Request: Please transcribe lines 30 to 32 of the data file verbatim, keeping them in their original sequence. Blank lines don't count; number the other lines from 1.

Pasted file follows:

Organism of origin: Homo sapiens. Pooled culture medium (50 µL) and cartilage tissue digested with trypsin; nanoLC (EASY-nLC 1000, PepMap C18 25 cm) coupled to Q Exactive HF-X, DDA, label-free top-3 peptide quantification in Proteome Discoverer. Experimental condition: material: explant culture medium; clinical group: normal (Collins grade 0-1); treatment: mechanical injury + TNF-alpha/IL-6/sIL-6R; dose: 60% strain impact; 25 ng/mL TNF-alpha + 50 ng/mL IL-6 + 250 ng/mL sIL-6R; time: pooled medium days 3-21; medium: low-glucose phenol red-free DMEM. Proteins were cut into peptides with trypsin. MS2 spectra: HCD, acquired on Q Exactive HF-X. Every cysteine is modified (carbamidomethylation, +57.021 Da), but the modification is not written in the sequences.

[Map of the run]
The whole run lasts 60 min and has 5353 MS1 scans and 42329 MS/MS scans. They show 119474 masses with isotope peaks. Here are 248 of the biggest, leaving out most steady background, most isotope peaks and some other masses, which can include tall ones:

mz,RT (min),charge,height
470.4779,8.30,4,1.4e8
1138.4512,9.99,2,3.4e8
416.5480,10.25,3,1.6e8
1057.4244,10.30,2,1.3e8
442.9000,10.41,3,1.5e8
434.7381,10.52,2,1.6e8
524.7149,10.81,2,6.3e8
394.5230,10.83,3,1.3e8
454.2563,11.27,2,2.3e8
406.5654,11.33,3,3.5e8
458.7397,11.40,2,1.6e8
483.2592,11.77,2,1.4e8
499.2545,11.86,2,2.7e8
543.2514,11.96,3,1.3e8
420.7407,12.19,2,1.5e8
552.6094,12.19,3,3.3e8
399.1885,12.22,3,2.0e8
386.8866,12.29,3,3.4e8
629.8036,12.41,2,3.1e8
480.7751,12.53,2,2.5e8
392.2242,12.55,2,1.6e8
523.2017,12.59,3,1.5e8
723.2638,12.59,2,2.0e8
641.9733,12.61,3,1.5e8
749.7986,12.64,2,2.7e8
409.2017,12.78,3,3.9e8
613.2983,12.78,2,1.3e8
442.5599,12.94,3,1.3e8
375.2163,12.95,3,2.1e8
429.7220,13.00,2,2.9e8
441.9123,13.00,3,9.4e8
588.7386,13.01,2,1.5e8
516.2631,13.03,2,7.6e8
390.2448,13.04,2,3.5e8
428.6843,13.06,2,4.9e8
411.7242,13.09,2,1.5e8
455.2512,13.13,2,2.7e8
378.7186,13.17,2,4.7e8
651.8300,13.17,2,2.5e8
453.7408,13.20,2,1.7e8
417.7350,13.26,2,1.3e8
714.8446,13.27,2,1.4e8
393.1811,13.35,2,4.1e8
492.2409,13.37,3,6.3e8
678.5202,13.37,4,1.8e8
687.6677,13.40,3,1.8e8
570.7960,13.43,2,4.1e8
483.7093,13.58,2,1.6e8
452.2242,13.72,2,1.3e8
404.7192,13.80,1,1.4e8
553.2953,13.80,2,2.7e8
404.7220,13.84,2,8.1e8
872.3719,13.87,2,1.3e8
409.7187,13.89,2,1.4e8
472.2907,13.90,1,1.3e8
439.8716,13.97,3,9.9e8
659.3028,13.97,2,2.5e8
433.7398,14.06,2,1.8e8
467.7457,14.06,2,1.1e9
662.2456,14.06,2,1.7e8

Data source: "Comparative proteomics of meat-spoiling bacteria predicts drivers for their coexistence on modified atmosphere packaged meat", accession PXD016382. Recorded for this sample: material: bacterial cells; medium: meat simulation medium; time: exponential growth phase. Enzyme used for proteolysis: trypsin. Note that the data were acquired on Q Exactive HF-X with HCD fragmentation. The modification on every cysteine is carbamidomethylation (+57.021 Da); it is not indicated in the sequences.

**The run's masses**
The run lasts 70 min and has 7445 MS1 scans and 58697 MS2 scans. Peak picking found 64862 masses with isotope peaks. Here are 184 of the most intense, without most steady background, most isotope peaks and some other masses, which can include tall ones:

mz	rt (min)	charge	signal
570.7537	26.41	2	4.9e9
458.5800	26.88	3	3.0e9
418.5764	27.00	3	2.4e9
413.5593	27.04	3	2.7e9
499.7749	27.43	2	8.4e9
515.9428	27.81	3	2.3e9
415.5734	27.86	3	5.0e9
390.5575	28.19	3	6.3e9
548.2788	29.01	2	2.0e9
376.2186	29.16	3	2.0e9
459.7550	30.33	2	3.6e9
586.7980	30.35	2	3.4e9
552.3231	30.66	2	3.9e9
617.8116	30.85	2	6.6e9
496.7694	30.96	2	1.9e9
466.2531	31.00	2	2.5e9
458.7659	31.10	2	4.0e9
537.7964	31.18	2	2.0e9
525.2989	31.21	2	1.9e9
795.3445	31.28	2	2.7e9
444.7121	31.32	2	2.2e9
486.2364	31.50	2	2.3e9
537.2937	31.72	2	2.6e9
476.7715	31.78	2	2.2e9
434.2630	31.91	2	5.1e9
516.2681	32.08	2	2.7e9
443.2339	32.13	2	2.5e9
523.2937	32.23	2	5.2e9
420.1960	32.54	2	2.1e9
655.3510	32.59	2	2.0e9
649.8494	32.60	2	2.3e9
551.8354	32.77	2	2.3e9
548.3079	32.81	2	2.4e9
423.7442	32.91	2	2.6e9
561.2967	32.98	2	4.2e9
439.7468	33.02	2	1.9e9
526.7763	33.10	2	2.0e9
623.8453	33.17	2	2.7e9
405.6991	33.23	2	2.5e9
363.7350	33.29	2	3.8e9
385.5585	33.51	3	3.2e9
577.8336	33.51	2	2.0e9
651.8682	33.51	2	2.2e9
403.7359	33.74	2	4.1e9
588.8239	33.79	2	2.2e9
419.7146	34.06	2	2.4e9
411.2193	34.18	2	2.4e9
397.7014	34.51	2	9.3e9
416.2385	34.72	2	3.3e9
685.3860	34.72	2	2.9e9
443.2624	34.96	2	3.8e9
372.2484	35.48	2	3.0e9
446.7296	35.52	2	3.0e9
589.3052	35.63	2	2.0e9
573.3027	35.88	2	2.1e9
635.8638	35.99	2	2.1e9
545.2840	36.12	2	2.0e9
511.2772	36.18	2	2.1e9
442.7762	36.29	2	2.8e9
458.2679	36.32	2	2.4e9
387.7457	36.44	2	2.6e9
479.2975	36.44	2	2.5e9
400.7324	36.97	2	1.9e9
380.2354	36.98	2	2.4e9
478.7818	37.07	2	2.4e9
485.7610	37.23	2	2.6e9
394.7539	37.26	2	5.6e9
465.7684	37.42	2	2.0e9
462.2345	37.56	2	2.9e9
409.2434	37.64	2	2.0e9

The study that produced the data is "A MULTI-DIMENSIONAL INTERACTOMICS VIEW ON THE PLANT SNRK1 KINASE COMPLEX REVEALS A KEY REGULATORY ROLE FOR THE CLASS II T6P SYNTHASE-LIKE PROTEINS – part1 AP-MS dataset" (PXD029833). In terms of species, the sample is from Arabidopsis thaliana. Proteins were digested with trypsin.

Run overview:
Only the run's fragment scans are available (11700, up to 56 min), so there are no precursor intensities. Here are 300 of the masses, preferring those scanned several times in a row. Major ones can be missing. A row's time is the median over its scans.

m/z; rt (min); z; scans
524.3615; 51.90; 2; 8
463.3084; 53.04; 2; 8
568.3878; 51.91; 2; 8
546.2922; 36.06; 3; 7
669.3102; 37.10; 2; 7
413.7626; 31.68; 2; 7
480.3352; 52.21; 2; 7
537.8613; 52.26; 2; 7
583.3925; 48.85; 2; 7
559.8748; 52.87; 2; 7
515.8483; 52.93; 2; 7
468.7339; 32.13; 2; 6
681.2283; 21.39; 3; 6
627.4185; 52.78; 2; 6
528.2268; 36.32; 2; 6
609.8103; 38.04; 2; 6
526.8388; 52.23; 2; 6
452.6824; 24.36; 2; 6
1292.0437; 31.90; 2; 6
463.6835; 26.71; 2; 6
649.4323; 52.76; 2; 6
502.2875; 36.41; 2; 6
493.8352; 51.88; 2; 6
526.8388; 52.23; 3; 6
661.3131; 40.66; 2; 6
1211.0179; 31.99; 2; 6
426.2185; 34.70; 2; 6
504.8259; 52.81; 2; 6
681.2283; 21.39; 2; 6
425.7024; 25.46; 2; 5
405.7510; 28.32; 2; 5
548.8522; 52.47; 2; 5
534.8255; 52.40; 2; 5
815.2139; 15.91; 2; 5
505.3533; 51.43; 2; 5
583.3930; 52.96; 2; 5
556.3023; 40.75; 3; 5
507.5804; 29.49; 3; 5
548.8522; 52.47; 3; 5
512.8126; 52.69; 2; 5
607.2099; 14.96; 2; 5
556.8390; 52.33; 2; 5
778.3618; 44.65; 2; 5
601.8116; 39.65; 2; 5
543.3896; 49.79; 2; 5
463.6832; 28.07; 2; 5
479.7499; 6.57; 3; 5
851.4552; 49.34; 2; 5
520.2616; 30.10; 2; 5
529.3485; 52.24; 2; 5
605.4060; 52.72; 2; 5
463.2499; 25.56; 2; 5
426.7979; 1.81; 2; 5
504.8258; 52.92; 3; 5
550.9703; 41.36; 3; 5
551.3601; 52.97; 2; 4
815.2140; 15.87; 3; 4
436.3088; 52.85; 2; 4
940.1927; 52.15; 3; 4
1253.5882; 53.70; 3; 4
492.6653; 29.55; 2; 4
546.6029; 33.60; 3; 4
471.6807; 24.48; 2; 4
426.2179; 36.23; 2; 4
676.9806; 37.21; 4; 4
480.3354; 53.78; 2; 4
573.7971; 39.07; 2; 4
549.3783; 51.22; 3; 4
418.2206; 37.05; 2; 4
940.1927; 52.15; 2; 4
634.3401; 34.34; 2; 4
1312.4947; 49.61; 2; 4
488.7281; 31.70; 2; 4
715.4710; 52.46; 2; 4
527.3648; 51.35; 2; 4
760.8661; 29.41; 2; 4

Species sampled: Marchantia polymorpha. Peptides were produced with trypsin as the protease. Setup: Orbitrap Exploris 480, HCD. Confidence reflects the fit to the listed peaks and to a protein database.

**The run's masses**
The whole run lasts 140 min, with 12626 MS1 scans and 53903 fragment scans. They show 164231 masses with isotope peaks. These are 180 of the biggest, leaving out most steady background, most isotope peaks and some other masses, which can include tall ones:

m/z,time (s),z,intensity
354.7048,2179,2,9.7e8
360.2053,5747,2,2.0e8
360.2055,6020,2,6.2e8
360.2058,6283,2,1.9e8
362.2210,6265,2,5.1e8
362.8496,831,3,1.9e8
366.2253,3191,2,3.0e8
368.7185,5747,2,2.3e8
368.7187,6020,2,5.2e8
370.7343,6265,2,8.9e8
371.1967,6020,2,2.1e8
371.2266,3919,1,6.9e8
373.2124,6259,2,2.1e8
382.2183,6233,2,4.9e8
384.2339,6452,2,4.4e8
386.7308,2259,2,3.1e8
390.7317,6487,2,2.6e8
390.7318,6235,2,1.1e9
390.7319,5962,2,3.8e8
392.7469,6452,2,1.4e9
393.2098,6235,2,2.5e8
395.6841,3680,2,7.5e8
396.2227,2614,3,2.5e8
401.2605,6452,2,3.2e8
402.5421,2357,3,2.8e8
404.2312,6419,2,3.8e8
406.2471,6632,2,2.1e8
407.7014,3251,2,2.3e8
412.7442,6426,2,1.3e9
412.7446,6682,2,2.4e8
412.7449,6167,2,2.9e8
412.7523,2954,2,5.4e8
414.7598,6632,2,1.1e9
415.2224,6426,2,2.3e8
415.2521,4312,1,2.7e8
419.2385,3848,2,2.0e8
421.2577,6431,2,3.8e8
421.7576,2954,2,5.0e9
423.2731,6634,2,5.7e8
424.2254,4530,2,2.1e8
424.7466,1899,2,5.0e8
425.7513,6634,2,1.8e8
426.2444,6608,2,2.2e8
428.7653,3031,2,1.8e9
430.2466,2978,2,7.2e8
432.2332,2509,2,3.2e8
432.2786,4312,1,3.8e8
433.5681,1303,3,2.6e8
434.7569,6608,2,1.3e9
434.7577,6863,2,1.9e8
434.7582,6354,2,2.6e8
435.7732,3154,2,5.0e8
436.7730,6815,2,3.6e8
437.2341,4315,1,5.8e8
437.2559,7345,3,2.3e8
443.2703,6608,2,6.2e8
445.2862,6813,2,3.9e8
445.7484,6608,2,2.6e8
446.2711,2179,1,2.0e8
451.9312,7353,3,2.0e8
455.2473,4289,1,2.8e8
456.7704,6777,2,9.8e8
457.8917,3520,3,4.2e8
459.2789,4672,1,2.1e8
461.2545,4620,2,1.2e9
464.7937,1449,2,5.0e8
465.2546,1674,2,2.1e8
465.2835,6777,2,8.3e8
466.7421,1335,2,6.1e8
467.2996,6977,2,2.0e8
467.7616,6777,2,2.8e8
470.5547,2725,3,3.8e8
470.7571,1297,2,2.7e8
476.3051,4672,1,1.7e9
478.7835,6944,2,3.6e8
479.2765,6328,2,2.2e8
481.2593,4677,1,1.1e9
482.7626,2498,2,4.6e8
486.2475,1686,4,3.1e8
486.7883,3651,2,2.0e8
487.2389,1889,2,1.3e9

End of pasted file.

409.2017,12.78,3,3.9e8
613.2983,12.78,2,1.3e8
442.5599,12.94,3,1.3e8